and Bassler,
datesassignable
to a distinct branchofthe Ae- althoughtheir reasoningis somewhatdifferent.
natha. lt is ironic. I suppose,that his detail;
Becausethe Scottishspecirnenslack any evistudiesled Grossto conclusionsvery similar to denceofjaws or a bony skeleton,it is
the opinthose advancedby Huxley, Macfarlane,and ion of Aldridgeand his coauthon
that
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THE PHYLUM CONODONTA
179
the chordate feature to which the conodont appamtus
shows the greatest similarity is the lingual structure of
hagfishes. . . in which the rows ofteeth are not opposed
when at resl, but are evefted by protractor muscles in
such a way thal the action is bilateral rather than
vertical.
basal plate, which supports the floor of the
mouth and is the rigid, immovable site of at_
tachmentofthe jaw muscles.
Contraction of prolractor muscles attached,
to its anterior end causesthe dental plate to
slide forward in the grooved upper surface of
Sincethis is alsothe chordatefeatureto which the basalplate.
As it doesso, its sidesflatten
Huxley, Newberry, Macfarlane, and Ulrich and and the rows
of lingual teeth above it are
Basslerassignedconodontelements,and a fea- raised, spread
laterally, and eyerted from the
ture of Jeferies' (1986) hypothetical animal mouth (Fig.
8.3, upper left). Dawson (1963)
"s," the first cro\ln vertebrate,a briefreyiew of likens this sequence
ofevents to the openingof
its charactersis in order.
a book. Contractionofmusclesattachedto the
posteriorend of the dental plate efects retraction of the plate, closingof the book, and ap8.4.8 The lingual apparatusofVyxine
proximation of the teeth in a graspingmove_
Figure8.3includesventral viewsofthe headof ment. Repeatedprotraction and retraction
of
Myxine glutinosa, a typical hagfish, drawn to the lingual apparatus altemately spreads
and
show the toothed lingual structure everted(left, approximatesthe rows of teethand is
effective
above) and retracted(right, above).The sagittal in tearing food and conducting it into
the
and transversesectionsbelow these two views mouth. During theseripping motions,the
lone
provide schematicinformation on the anange- palatal tooth may
serve as a gaff by impaling
ment of supporting plates and principal rnus- chunksof foodstuffand therebykeeping
them
cles.Accordingto Dawson(1963),the lingual from slippingout ofthe mouth during prorracslructule of Myxine has four primary compo- tive moyementsofthe dentalplate.
nents. Above the mouth there is a single,backIndividual lingual teeth of Myxine glutinosa
wardly directedpalatal tooth,which is median (Fig. 8.4A) are complexstructuresmade
up of
in position and firmly attachedto an overlying an outer horn cap separatedby
an epithelial
plate of palatal cartilage. The laterally com- layer from an inner
conethat includesdistincpressed,slitlike mouth is flanked by flaps of tive, goblet-shaped
pokal cells.In the centerof
mucousmembrane,which arecontinuationsof each tooth is a mesodermalpulp
cavity. The
the cephalicepidermisand fold into and line base of the outer horny cap is embedded
in a
the oral cavity.Embeddedin the mucousmem- groove in the mucous membrane
of the oral
brane on either side of the oral cavity are two cavlty, exceptlaterally,whereit joins adjacent
longitudinal rows of sevento nine yellowish- teeth. Dawson (1963) notes that
severalaubrown, horny teeth,which are conicalin shape thors believe that growth of the horn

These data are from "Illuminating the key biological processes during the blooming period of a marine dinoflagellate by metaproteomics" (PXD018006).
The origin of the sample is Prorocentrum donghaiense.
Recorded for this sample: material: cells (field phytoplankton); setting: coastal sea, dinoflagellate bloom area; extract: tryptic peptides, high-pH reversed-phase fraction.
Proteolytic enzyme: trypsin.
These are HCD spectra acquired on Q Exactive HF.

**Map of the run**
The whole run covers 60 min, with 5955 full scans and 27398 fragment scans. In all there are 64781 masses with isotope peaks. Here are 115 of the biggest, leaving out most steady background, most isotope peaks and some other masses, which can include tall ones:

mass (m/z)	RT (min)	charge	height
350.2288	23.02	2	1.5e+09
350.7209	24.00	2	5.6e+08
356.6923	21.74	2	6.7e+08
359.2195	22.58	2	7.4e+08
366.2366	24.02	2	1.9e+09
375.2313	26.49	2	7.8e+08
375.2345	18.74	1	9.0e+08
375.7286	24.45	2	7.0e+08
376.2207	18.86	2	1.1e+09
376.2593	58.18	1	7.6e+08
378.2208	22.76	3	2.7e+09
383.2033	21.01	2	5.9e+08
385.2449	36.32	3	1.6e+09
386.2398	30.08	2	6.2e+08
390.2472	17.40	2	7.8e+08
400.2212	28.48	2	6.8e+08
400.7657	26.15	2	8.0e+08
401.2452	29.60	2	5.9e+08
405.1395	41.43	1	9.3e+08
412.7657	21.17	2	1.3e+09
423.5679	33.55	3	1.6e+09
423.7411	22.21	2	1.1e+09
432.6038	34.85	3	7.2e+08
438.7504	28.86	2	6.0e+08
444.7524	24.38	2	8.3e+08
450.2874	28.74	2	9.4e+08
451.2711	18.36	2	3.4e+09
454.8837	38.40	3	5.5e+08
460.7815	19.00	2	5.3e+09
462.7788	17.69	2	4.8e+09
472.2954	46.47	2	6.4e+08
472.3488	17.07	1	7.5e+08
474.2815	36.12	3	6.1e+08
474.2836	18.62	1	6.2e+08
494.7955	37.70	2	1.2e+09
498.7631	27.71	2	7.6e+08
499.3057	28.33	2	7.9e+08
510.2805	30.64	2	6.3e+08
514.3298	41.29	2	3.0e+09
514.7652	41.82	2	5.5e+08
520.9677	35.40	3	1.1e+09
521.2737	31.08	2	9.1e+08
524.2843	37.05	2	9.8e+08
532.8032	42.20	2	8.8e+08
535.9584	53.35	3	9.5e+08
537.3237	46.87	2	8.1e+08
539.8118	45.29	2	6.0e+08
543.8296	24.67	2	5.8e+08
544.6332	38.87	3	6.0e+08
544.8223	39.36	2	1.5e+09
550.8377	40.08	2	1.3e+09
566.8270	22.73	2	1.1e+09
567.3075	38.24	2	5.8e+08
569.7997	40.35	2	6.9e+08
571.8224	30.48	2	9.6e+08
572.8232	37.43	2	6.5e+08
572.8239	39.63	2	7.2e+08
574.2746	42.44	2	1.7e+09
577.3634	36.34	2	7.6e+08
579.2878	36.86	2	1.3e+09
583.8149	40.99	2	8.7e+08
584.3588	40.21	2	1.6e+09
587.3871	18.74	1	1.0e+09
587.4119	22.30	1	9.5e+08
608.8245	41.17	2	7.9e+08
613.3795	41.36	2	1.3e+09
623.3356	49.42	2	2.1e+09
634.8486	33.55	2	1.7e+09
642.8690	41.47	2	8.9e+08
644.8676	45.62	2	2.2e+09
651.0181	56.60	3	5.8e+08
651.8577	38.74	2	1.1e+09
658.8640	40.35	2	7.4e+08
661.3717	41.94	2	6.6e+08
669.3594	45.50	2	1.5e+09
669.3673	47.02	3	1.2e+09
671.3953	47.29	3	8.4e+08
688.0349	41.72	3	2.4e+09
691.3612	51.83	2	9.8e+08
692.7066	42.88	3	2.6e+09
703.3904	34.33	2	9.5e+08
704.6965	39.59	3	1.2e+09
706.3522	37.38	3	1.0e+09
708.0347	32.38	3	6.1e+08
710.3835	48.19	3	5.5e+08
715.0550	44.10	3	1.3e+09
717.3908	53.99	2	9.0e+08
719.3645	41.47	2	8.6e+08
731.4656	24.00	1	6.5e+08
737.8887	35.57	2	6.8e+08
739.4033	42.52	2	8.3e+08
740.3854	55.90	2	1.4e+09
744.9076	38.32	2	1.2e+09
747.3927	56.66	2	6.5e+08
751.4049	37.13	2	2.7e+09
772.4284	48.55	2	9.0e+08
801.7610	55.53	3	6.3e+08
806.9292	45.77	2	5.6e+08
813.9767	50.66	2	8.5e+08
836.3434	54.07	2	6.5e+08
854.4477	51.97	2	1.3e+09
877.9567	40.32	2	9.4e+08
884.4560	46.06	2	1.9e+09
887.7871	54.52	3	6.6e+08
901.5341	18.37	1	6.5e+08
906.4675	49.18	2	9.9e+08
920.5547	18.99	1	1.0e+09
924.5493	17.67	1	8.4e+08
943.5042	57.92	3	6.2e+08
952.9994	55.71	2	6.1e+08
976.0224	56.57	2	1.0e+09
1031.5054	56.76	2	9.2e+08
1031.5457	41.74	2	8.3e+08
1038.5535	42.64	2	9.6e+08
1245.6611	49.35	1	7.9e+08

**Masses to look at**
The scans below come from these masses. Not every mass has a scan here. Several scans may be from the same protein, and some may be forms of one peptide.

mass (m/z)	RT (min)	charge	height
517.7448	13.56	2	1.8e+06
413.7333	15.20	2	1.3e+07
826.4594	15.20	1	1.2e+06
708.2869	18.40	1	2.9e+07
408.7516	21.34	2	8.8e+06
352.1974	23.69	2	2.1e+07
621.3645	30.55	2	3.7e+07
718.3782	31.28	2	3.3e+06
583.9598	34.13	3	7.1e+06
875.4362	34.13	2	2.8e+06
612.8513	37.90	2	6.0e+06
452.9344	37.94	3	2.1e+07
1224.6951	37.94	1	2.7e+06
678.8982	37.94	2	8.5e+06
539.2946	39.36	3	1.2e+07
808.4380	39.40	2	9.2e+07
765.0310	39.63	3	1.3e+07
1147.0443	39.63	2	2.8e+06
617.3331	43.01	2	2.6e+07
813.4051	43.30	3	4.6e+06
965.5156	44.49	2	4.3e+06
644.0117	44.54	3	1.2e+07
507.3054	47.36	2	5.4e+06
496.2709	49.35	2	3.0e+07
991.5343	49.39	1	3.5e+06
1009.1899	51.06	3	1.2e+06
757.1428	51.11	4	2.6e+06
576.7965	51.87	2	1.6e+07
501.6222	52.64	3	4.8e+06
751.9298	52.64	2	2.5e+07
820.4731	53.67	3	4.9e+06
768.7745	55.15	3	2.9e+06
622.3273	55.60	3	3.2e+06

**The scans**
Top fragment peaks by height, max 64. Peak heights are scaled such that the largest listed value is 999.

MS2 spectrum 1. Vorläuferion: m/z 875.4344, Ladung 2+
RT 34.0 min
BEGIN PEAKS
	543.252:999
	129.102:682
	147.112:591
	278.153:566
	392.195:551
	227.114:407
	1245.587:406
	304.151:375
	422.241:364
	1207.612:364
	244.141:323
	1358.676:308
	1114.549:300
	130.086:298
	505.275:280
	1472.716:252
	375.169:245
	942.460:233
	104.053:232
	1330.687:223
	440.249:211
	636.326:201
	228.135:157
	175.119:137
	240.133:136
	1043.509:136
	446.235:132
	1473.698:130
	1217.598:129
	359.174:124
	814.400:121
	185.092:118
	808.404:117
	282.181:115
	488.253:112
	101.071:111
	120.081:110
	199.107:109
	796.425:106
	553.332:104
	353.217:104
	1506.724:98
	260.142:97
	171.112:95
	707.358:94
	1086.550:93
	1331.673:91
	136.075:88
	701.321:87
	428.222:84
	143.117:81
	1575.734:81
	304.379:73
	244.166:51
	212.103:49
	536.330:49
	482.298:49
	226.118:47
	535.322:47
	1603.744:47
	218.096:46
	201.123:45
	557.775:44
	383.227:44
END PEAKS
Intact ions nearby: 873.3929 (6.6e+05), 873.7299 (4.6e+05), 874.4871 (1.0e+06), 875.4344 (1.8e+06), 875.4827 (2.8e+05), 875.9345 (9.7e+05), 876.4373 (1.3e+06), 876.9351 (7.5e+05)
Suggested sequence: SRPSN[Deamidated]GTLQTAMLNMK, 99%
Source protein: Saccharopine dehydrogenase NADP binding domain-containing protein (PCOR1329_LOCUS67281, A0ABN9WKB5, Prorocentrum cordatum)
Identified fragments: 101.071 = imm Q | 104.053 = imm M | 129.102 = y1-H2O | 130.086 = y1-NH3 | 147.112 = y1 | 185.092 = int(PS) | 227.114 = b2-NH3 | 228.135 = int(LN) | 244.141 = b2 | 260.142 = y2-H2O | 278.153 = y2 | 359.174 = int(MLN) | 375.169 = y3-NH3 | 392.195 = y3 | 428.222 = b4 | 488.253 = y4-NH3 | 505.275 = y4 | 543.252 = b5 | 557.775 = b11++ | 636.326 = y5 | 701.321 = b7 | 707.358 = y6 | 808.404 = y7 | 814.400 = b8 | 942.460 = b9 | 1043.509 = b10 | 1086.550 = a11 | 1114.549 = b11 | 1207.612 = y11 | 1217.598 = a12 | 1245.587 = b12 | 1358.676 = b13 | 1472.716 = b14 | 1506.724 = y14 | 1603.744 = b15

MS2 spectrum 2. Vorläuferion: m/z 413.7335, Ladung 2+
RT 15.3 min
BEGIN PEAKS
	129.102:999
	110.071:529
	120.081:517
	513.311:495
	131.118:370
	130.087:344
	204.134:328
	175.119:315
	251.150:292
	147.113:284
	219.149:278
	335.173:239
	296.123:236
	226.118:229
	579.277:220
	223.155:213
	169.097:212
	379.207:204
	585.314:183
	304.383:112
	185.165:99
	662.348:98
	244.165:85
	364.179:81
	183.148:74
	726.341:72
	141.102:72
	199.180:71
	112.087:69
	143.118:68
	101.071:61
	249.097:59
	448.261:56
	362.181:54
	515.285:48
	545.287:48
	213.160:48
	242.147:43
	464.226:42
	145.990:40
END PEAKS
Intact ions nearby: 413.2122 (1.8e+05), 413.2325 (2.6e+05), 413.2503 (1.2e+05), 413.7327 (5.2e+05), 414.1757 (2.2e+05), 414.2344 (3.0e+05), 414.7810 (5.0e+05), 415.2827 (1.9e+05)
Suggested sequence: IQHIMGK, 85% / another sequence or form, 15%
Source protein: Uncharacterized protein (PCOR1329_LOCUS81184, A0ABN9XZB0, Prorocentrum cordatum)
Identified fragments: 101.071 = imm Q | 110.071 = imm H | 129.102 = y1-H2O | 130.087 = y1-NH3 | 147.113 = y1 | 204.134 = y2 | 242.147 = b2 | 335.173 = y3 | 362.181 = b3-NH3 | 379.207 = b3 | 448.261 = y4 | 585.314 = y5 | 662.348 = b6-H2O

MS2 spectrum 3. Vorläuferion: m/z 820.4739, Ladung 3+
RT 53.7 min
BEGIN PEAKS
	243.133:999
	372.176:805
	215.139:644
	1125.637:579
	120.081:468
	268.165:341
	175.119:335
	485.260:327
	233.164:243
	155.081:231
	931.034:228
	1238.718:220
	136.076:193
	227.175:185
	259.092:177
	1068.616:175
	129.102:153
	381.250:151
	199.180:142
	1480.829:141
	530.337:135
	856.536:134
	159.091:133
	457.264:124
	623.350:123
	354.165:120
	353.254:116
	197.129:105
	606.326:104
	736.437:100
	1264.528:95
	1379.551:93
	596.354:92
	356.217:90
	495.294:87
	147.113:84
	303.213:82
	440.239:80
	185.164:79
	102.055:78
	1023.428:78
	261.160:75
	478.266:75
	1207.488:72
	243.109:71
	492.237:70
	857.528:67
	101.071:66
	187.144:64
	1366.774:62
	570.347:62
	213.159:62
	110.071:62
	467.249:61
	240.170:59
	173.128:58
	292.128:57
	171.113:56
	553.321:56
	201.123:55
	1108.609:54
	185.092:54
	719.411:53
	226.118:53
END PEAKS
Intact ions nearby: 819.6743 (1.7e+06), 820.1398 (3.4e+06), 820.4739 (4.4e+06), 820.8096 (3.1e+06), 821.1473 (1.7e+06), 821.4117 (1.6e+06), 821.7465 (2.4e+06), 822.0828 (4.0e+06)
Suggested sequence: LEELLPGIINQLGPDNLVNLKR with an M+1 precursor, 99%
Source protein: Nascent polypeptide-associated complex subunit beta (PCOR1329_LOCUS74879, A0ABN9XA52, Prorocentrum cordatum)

cap takes
and joined at their basesto form a tooth comb- place by cell division and keratinization
in this
When the lingual apparatus is retracted (Fig. basalgroove.Cells in the epithelial
layer be8.3, upper right), the tooth combslie flat, and tweenthe apexofthe horn cap and that
ofthe
apicesof their componentdenticlespoint in- inner pokal-cell cone appearpl/.led.apart,
as if
ward and posteriorly.
they had been stretchedbetweena horn cap
The lingual teeth of Myxine are firmly at- that gIew more rapidly than the
underlying
tachedto a cartilaginols dental plate (FiE. 8.3), pokal-cellcone.The latter,composedofwhite,
which is a troughlike structure of V-shaped opaque,resilientectodermalcells,is peculiar
to
crosssectionthat lies just below the mucous the Myxinoidea and surroundsa small pulp,
membraneof the oral cavity. Its longitudinally which contains blood vesselsand nerve
fibers.
keeledundersidemoves forward and backward Various authors have speculatedthat
the
in the grooved upper surfaceof a cartilaginous pokal-cellcone might be a replacement
tooth,
Fig.8.3..
.Myxine glutrroJa. Top two views show venrral side of head,with lingual apparatusextended(left) and
retracted (dght). central and bottom figures are tralsverse and sagittal sections-of t}re rieao
to strow erem'enti a.J
'
musculatureofthe lingual apparatus.Rledrawnfrom oa*son fts65i_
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VJNOCONOJ IIHJ
THE PHYLUM CONODONTA
lconiform element
rhich are the
donts collected
rtilaginous pala are required
. in Myxine. I
brtable just to
eiltrer. That is,
tEerve rmpresI havebeeninnld have been
American Silu:served of the
Ens preserves
n might be inal;' three likely
natus designed
imately ingest
herd grasping
F,ir€(d lalam.I join Dawson
trses of any of
cuetoped inde-
l8l
pendentlymany times. If so, similarity in me- the repositoryfor the Conodonta
or its sister
chanical action, even if real, may not imply group.
very much about biologicafiniries.
Without in any way minimizing the possible
signilicance of the bonelike features reported
by Barskov, Moskalenko, and Starostina
8.4.9 Summaryoffeaturcsindicatingchordate
(1982)
from the basalplate of severalMiddle
qlfinities
Ordovicianelernentsfrom Siberia,it shouldbe
In summary. evidencetaken by previous au- notedthat no suchfeatureswerenotedin cornthors to suggestchordate (or vertebrate) affiri- parableparts of any of the conodontelemeqts